On a red and white checked tablecloth is a typical Shabbat spread of smoked salmon and cream cheese bagels: a plate with a bagel and knife and fork, two glasses of wine, a dish of sliced lemons, a dish of pepper and a dish of sliced red onions.
‘What’s for Dinner?’ was developed as a celebration of my late grandmother’s Friday Night dinner table, embroidered from photographs that I had taken in the years prior.
“The act of sewing is a process of emotional repair.” – Louise Bourgeois
When my grandmother died, I experienced grief for the first time. As I suffered her loss, as part of my grieving process, I became compelled to research our shared heritage and to understand where I came from. My grandmother had been my link to my paternal side and with her goneI realised how little I had asked her to share with me. I researched archives of Liverpool newspaper articles and I even managed to unseal my great-grandfather’s records that had been protected with a one hundred year old seal order at The National Archives. I asked her nieces to share stories with me and they shared incredible memories of my family that I hadn’t heard before. What I discovered was a fascinating textile legacy.
My great-grandmother Gertrude arrived in Liverpool at 20 years old from Poland and, without a word of English, taught herself to sew and began working as a seamstress. She became such a successful dressmaker that she went on to open a gown manufacturer in Liverpool’s Islington area in the 1930’s. On my maternal side my great-aunts were all lacemakers, tailors & seamstresses. Now I had what felt like a textile affirmation from my foremothers. I began the process of exploring embodied knowledge: I taught myself embroidery and started to work with textiles for the first time in a process that became performative healing.
My grandmother was passionate about food and she shared that passion with me. Our ritual was to go out for cream cakes, where she would order a double espresso with extra hot water on the side and adoringly introduce me to a new delight like a mille-feuille, always jokingly asking me “if it was worth getting fat on?” once I took my first bite. My most favourite memories of her are from when we would take a black cab back to her flat after being out together and she would take my hand and just hold it with so much love. Her soft hands, with a perfect manicure and two gold rings that I now wear on my right hand. Her Friday Night Dinners had been my introduction to my Jewish heritage and I felt that embroidering a Shabbat meal was an apt way to celebrate mine and my grandmother’s relationship.
Depending on the meal or season, food would have been purchased from across London. Meat from Allens, chicken from Menachems, bagels, smoked salmon and Palwin wine from Panzers and, in May and June, Alphonso mangoes from a tiny grocers in Swiss Cottage. As a pescatarian, I missed out on a lot of traditional food — chicken liver paté, matzo ball soup — but the nights that we had bagels, those were my favourite. It always felt more like we were sitting down to a picnic than for a formal meal.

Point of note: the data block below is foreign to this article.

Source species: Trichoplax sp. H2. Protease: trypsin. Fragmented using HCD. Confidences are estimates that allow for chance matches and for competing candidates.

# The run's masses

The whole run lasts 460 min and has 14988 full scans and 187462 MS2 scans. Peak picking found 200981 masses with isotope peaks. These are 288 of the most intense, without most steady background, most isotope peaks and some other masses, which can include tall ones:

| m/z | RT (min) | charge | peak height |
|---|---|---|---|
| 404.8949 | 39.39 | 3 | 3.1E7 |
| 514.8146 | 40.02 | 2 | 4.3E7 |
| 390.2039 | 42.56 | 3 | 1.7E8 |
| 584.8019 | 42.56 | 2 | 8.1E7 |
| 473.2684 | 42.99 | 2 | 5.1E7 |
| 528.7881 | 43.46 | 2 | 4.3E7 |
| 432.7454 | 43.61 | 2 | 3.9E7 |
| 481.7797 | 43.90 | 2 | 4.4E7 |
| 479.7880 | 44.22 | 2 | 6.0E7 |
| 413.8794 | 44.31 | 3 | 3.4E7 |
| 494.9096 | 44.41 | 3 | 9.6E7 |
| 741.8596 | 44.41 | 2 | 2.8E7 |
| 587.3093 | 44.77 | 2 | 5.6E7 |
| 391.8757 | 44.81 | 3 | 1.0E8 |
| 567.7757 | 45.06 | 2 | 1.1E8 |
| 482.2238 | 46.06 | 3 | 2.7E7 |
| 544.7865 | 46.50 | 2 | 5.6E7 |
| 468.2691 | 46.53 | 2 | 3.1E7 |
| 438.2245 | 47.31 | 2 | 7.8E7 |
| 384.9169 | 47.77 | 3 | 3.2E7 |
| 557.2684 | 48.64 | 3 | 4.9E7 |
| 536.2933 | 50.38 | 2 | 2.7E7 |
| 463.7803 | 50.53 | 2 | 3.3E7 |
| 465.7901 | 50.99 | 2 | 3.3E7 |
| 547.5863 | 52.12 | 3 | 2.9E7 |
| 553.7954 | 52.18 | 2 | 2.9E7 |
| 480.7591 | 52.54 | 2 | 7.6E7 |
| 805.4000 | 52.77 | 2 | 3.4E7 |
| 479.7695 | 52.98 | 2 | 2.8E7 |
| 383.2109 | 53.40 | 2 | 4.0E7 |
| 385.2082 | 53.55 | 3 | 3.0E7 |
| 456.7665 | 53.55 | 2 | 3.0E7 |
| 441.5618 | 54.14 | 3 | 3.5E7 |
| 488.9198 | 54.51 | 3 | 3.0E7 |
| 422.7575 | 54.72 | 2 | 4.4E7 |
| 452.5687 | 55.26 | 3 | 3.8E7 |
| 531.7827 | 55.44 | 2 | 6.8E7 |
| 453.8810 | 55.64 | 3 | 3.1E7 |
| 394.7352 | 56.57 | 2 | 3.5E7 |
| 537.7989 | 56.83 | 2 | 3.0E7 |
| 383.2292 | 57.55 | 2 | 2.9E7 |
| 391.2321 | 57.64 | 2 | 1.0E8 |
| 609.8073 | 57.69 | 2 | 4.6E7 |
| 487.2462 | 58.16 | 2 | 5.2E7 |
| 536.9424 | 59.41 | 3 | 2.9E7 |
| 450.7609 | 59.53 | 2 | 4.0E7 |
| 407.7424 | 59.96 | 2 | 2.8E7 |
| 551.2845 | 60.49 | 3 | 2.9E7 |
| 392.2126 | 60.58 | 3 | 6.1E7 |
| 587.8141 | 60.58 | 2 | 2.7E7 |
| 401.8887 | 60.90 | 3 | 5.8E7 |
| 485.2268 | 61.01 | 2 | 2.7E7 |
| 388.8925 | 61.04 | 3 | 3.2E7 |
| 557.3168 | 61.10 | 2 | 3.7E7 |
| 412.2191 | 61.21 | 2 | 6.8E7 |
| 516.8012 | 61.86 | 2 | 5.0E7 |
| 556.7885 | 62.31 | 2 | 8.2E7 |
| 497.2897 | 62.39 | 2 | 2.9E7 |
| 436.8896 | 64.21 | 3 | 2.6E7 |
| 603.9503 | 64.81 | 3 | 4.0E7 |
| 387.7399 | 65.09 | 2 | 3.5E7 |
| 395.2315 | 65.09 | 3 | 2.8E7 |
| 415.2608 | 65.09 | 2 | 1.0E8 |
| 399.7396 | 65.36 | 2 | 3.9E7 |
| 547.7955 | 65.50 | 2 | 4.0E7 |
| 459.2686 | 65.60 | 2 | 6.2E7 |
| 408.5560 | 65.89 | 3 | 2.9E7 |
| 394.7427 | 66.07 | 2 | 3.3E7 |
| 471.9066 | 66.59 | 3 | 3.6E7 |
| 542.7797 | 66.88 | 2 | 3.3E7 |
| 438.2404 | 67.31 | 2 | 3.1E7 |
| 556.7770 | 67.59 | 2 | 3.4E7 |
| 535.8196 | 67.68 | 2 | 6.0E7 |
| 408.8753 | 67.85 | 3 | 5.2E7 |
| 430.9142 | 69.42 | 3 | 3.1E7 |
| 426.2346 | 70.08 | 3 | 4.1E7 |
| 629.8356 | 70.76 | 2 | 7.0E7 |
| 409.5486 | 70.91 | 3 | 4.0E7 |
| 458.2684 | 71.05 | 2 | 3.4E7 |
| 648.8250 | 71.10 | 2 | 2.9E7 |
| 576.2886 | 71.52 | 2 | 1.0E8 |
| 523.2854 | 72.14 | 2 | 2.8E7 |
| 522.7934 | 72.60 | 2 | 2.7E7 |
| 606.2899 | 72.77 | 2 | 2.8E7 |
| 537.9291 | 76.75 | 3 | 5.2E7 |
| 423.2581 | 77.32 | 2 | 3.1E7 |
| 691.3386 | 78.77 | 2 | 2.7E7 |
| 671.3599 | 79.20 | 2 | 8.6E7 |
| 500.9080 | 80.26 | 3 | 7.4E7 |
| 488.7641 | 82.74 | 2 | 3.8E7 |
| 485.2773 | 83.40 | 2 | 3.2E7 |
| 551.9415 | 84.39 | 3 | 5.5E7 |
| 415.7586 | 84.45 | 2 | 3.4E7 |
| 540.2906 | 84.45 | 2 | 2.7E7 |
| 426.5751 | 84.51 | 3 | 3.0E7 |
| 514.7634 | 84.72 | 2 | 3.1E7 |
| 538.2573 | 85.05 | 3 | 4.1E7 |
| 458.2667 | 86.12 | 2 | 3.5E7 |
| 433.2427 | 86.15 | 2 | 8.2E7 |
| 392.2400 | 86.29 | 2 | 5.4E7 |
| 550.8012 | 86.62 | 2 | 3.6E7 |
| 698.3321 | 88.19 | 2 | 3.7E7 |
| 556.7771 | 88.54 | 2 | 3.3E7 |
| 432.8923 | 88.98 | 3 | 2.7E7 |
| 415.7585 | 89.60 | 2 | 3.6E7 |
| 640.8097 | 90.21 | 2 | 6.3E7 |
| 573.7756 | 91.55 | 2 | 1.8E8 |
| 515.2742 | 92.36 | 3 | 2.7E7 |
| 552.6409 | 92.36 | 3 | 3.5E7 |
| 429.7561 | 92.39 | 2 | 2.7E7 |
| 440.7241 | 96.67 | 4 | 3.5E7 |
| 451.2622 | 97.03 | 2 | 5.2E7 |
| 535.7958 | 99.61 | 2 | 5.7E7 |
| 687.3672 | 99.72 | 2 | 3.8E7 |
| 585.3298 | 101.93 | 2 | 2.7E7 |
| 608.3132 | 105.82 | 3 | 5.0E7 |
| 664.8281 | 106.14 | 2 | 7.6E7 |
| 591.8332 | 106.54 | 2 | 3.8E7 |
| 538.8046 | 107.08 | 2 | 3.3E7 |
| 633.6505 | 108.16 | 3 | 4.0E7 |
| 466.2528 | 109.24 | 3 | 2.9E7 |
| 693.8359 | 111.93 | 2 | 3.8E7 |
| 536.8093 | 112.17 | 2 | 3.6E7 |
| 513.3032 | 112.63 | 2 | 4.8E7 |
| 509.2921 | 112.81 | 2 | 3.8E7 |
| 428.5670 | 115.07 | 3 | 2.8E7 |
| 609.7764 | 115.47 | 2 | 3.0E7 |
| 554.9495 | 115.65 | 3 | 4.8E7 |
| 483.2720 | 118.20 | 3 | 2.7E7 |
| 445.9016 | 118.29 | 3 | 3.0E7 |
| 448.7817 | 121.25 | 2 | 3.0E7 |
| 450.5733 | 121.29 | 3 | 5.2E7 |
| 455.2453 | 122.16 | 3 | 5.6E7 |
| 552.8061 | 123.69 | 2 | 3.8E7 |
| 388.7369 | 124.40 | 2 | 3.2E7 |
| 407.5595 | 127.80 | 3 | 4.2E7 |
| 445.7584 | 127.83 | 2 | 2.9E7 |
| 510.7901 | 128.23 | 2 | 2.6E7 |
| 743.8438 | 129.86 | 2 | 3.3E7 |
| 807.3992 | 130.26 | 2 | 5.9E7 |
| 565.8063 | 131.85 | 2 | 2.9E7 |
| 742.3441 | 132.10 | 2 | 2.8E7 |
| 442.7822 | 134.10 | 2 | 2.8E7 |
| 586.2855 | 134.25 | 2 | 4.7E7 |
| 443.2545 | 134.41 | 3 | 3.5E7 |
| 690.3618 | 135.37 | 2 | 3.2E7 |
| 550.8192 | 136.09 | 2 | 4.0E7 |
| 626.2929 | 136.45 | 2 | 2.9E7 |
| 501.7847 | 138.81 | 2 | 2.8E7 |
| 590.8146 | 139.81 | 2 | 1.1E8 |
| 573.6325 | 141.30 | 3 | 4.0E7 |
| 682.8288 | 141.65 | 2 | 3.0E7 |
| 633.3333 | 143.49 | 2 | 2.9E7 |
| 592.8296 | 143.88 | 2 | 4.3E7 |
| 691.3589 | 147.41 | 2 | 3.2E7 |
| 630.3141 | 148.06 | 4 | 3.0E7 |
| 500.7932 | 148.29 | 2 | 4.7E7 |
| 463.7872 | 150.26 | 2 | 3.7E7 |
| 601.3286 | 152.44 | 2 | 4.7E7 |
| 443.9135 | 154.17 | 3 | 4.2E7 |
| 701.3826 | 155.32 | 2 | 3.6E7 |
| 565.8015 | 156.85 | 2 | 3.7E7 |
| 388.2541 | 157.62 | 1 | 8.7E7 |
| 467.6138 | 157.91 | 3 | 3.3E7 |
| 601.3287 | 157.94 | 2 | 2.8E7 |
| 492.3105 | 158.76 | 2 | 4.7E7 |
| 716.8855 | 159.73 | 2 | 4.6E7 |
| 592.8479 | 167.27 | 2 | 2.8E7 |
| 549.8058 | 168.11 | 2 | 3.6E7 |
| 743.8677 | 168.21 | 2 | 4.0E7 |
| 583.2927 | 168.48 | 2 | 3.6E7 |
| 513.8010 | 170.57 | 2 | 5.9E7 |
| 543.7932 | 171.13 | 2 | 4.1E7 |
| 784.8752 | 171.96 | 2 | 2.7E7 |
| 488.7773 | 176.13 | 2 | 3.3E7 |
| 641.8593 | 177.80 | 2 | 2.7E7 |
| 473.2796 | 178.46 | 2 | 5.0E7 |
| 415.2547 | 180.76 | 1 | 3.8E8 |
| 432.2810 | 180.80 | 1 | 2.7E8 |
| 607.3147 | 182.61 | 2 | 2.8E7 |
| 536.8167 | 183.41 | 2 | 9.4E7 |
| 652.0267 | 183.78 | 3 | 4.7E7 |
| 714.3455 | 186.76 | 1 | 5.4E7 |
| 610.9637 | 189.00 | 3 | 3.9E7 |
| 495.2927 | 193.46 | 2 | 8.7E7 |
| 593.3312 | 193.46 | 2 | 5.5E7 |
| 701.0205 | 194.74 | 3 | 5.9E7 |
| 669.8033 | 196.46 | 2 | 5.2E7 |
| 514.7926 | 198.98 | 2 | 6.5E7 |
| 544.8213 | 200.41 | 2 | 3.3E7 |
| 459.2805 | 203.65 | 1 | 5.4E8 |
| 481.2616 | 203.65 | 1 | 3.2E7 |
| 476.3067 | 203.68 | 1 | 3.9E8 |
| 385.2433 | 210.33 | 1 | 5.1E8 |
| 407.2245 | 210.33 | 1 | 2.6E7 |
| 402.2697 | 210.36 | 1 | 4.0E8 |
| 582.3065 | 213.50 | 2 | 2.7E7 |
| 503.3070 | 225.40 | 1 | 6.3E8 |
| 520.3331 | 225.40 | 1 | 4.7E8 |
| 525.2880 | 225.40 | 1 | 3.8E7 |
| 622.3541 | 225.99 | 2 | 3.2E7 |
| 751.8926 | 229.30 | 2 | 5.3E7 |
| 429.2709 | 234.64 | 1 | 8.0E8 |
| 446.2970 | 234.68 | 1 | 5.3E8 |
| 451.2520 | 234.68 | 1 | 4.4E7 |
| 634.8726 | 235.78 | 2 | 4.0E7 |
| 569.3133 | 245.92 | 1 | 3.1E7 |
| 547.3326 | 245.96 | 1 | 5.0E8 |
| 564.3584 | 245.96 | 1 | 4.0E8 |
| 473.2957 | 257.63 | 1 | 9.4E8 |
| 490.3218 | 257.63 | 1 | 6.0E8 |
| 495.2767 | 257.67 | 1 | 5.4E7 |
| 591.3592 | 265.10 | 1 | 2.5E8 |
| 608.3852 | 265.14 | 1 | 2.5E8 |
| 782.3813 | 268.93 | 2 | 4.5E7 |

Food is also part of a larger history. Centuries of forced migration influenced the Jewish diaspora to consider their cultural identities beyond language and borders. As a consequence, food and its surrounding rituals have become a unifying cultural factor, a shared language.
Through this shared language, seen in the celebration of Shabbat at our round dinner table, we create a “home”, a space of belonging, for a culture that has frequently been forcefully ripped from its physical roots.
I document the Ashkenazi food as a form of connection – in the same way that spoken language connects us – and to examine the way mealtimes such as those held at my Grandmother’s table have become, for the Jewish diaspora, our place, our community, our landscape.
I am keen to explore the way lost landscapes can become reconstituted – though my great-grandmother had lost her nationality and the physical surroundings of her upbringing, they came to be redefined through the experience and ritual of sharing food as her family prepared to celebrate Shabbat at home every Friday night.
What I learnt from my experience of Ashkenazi cuisine was that it wasn’t necessarily the food, developed by impoverished people forbidden to grow their own crops and compelled to create recipes out of scarcity and hardship, that mattered. It was the experience of sharing a traditional meal as part of this family that had its origins in Eastern Europe, now sitting at their solid round dinner table, a newly-founded land.
Hannah-Clare de Gordun is a visual artist based in Dublin. Her creative practice developed from works on paper; photography, gouache painting and illustration to more recently working with textiles and fibre as her medium. The themes of her work visualise and interrogate a language of belonging, loss and identity.